KidSpirit

A Network of Connections: Global Kids

When someone devotes their time and energy to something, they do it because they want to accomplish something. But one’s time is limited, and there are many things in the world that one needs to address.

So if one wants to accomplish something large, one must find a group of like-minded individuals to assist. The larger the plan, the larger the required network. I found this network in an afterschool program called Global Kids, which taught me a number of lessons regarding the state of affairs in the world and new ways to absorb information. It is a powerful community, and my time in the program has given me extended knowledge about the system.

Global Kids is an organization that provides free afterschool programming to a number of middle and high schools in the United States, mainly New York City. I started participating in Global Kids when I began middle school. The workshops were interesting, each covering different social issues and using different ways to learn about them. Everyone at Global Kids, students and staff alike, is there because of the knowledge to be gained and the community to be formed. The adults always feel less like teachers and more like friends, despite usually teaching more in 45 minutes than some teachers do in a week. Their combined role puts them in a mentor-like position. They present themselves as complete people, not just paths to information.

Once a year, around April, Global Kids holds the Annual Youth Conference. It is planned by a group of high school students who select the topic, plan the workshops, and facilitate on the day of the conference. When I began high school, I joined the conference planning team. I felt a little nervous, but it was a healthy community and a good choice for anyone interested. The continuing Global Kids structure made the transition simple.

The process is similar every year, but this was my first time experiencing it from the inside. We made shortlists after researching in groups, before developing a few proposed topics. We took a vote, and the winning subject was gender equity. In my opinion, this was the best choice among the finalists, because there were a lot of different avenues we could look into; also, information would be fairly easy to find, so we could focus on crafting workshops, not just research.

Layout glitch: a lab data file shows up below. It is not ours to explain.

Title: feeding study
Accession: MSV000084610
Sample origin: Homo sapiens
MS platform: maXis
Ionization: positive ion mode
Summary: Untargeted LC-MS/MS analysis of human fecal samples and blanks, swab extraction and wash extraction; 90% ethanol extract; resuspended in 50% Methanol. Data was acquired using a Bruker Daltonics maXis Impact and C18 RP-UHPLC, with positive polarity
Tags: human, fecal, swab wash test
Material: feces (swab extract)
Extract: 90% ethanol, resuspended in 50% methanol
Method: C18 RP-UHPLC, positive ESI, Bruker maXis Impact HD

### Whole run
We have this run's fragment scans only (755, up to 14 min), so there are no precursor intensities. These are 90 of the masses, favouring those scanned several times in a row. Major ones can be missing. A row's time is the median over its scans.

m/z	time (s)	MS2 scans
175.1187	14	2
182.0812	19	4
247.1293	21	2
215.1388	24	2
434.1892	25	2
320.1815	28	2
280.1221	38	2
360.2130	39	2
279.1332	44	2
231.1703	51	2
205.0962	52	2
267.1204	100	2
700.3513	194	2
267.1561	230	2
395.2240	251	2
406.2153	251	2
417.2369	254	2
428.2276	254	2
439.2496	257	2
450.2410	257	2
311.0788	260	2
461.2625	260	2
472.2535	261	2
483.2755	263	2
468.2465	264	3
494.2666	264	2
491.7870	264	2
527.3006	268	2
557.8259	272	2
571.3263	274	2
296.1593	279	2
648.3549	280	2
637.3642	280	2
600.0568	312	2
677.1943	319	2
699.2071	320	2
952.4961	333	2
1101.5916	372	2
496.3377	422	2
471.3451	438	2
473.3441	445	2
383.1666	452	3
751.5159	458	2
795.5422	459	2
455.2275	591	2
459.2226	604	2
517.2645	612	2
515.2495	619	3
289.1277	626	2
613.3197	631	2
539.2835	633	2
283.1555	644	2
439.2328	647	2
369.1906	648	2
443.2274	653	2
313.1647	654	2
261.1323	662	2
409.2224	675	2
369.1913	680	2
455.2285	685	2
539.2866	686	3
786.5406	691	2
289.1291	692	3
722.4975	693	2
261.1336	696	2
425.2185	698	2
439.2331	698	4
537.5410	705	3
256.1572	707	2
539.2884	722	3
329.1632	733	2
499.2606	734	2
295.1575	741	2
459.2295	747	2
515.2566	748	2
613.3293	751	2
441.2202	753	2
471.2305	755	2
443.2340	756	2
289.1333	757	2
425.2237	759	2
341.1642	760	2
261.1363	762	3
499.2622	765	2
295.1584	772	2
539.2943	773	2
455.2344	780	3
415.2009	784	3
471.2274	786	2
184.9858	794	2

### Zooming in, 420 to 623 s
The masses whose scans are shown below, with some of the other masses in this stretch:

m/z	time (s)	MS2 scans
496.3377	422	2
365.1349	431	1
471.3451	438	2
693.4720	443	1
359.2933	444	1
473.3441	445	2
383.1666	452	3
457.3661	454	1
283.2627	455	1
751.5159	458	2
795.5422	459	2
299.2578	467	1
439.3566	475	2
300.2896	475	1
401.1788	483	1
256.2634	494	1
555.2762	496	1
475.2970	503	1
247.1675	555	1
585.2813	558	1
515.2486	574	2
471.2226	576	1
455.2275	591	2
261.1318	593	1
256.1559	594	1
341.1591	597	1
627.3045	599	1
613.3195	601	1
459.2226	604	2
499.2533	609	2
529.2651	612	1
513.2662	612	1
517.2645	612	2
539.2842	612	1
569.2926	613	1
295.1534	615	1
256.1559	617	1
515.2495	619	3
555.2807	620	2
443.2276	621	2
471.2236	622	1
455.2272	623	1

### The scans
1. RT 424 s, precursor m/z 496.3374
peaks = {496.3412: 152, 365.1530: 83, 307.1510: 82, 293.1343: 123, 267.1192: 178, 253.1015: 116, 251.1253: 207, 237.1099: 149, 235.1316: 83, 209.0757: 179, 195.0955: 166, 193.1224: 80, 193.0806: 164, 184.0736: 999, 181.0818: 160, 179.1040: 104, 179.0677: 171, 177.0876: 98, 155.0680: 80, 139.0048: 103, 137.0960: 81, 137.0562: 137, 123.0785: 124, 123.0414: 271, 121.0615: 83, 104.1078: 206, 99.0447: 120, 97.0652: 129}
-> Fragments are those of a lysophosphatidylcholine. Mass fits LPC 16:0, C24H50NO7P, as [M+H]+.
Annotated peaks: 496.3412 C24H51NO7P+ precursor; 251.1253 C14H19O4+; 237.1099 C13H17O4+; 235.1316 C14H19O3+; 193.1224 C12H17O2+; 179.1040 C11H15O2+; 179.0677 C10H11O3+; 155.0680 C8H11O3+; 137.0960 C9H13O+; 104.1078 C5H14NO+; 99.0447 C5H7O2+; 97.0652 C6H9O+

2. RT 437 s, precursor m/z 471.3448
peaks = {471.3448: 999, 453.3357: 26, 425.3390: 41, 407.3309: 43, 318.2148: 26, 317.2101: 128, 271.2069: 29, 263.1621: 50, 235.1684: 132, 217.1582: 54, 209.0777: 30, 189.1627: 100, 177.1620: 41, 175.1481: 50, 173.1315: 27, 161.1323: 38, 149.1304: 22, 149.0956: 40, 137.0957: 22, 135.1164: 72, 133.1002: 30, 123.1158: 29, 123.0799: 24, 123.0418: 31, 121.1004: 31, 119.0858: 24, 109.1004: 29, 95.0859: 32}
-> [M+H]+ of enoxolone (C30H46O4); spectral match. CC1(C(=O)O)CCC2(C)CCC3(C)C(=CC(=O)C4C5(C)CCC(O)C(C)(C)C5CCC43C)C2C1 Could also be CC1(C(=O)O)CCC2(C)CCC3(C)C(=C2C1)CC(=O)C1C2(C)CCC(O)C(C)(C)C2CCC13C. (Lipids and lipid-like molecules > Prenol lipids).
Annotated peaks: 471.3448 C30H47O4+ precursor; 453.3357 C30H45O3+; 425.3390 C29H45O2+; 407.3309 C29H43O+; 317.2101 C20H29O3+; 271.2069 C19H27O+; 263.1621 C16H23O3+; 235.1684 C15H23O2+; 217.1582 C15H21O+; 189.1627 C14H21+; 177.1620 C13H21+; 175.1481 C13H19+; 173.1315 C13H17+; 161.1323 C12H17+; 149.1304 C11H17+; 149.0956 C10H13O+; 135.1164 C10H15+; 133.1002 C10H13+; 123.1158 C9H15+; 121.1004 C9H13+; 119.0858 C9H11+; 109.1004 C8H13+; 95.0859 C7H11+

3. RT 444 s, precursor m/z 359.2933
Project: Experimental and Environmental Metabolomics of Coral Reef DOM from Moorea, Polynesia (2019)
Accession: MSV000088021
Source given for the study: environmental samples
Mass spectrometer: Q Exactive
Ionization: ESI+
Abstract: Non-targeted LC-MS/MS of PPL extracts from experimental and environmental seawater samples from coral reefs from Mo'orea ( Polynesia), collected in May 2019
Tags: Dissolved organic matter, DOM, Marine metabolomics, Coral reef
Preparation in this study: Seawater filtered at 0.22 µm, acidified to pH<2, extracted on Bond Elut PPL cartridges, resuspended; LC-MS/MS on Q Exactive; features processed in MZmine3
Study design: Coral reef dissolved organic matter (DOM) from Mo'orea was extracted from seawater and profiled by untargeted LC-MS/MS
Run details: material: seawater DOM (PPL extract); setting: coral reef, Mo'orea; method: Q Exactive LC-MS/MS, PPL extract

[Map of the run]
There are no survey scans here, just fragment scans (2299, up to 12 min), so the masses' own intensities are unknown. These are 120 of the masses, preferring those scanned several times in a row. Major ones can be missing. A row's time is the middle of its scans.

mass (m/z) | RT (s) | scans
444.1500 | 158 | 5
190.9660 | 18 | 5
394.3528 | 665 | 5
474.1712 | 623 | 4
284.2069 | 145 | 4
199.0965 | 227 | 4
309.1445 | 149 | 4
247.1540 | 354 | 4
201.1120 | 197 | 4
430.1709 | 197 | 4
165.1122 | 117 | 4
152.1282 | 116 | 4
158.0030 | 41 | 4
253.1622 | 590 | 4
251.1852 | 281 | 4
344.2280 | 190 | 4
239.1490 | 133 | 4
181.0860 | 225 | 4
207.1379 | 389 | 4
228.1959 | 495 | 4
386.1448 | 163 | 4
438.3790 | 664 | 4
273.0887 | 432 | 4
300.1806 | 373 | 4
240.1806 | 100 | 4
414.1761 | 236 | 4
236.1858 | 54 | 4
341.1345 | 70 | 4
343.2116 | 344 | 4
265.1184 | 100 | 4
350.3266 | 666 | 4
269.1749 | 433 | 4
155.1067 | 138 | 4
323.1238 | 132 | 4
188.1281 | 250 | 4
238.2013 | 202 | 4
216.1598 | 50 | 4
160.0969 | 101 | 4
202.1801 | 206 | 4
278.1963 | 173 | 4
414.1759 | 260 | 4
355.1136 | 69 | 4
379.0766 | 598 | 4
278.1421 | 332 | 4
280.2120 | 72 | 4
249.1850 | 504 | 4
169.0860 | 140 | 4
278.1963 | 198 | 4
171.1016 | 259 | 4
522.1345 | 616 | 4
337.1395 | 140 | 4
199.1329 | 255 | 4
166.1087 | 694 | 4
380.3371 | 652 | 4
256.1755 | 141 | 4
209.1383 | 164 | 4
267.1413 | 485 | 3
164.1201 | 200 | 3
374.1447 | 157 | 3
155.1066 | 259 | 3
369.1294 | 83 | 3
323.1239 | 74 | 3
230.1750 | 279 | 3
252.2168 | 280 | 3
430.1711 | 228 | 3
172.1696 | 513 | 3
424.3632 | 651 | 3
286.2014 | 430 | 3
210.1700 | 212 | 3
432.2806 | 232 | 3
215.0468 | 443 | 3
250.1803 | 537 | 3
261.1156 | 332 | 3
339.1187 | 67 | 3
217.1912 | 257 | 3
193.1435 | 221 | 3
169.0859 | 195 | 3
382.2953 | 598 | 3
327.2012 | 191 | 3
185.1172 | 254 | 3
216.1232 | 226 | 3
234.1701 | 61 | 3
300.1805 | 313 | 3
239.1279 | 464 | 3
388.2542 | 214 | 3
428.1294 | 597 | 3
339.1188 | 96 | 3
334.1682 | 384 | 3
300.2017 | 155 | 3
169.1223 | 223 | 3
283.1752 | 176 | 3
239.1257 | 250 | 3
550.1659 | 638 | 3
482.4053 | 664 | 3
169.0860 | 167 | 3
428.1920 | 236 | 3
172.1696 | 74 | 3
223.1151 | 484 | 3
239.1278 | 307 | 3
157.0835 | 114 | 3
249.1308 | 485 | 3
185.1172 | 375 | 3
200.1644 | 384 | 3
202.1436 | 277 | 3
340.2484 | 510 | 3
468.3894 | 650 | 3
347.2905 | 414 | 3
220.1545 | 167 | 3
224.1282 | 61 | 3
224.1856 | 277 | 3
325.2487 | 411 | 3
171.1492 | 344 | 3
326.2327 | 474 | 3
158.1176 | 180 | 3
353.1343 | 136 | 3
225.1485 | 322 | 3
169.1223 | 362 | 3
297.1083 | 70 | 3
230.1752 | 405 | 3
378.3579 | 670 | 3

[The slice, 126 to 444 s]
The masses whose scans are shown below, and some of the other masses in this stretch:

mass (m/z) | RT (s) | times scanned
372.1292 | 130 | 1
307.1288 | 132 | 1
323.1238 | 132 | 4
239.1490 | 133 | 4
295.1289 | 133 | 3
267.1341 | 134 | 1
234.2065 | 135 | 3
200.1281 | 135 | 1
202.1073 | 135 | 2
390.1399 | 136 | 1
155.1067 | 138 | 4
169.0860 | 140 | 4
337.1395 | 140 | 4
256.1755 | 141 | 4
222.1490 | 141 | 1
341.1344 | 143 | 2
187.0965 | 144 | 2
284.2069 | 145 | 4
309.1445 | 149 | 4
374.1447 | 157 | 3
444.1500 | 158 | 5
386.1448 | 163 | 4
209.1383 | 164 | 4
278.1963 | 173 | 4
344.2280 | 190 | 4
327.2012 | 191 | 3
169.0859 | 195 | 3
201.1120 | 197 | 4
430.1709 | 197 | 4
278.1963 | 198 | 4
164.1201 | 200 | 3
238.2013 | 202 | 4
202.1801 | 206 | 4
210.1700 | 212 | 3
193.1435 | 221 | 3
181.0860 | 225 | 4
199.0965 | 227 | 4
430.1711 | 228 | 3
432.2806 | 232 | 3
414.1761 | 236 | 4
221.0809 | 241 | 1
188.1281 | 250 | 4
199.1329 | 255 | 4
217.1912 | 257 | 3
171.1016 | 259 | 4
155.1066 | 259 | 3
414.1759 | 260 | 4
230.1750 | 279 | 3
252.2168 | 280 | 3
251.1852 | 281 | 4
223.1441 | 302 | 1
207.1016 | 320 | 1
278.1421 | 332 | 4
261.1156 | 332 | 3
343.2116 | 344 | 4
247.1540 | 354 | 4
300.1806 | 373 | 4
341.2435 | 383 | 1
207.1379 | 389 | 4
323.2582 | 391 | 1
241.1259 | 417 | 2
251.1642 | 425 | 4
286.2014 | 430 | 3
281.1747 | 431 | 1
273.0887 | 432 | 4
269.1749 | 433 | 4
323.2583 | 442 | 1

The next step was research. We each took different parts of the topic and researched them in small groups. The student area of our meeting space is a larger room designed to seat 30 to 40 people easily. There is a conference room adjoined to the student space, a printer room adjoined to the staff space, and a kitchen unit between the two. It is a large enough space to house many different conversations, yet homey enough to house a community. The Universal Declaration of Human Rights, one of the documents that guide the organization, is painted onto the walls of the rooms. All in all, it's a good place to plan a conference.

After the research phase, we began to write the workshops. We split into groups of two to four, each with a different topic to cover. The topic I was assigned was “gender equity in the legal system.” A Global Kids workshop follows a distinct formula. The first step is the icebreaker. It's designed to make everyone in the room comfortable. The next is the warm-up. It introduces the topic of the workshop, before getting to the more serious version. It can be a lot of different things, and it should begin the workshop. It's the first time critical thinking comes into play, and the level of discussion is still rising. If someone is a little confused by the workshop, they can think back to prior Global Kids workshops and know where to look for meaning. This formula provides a common framework from which ideas are constructed, and anyone familiar with the larger system can ground their understanding in this template.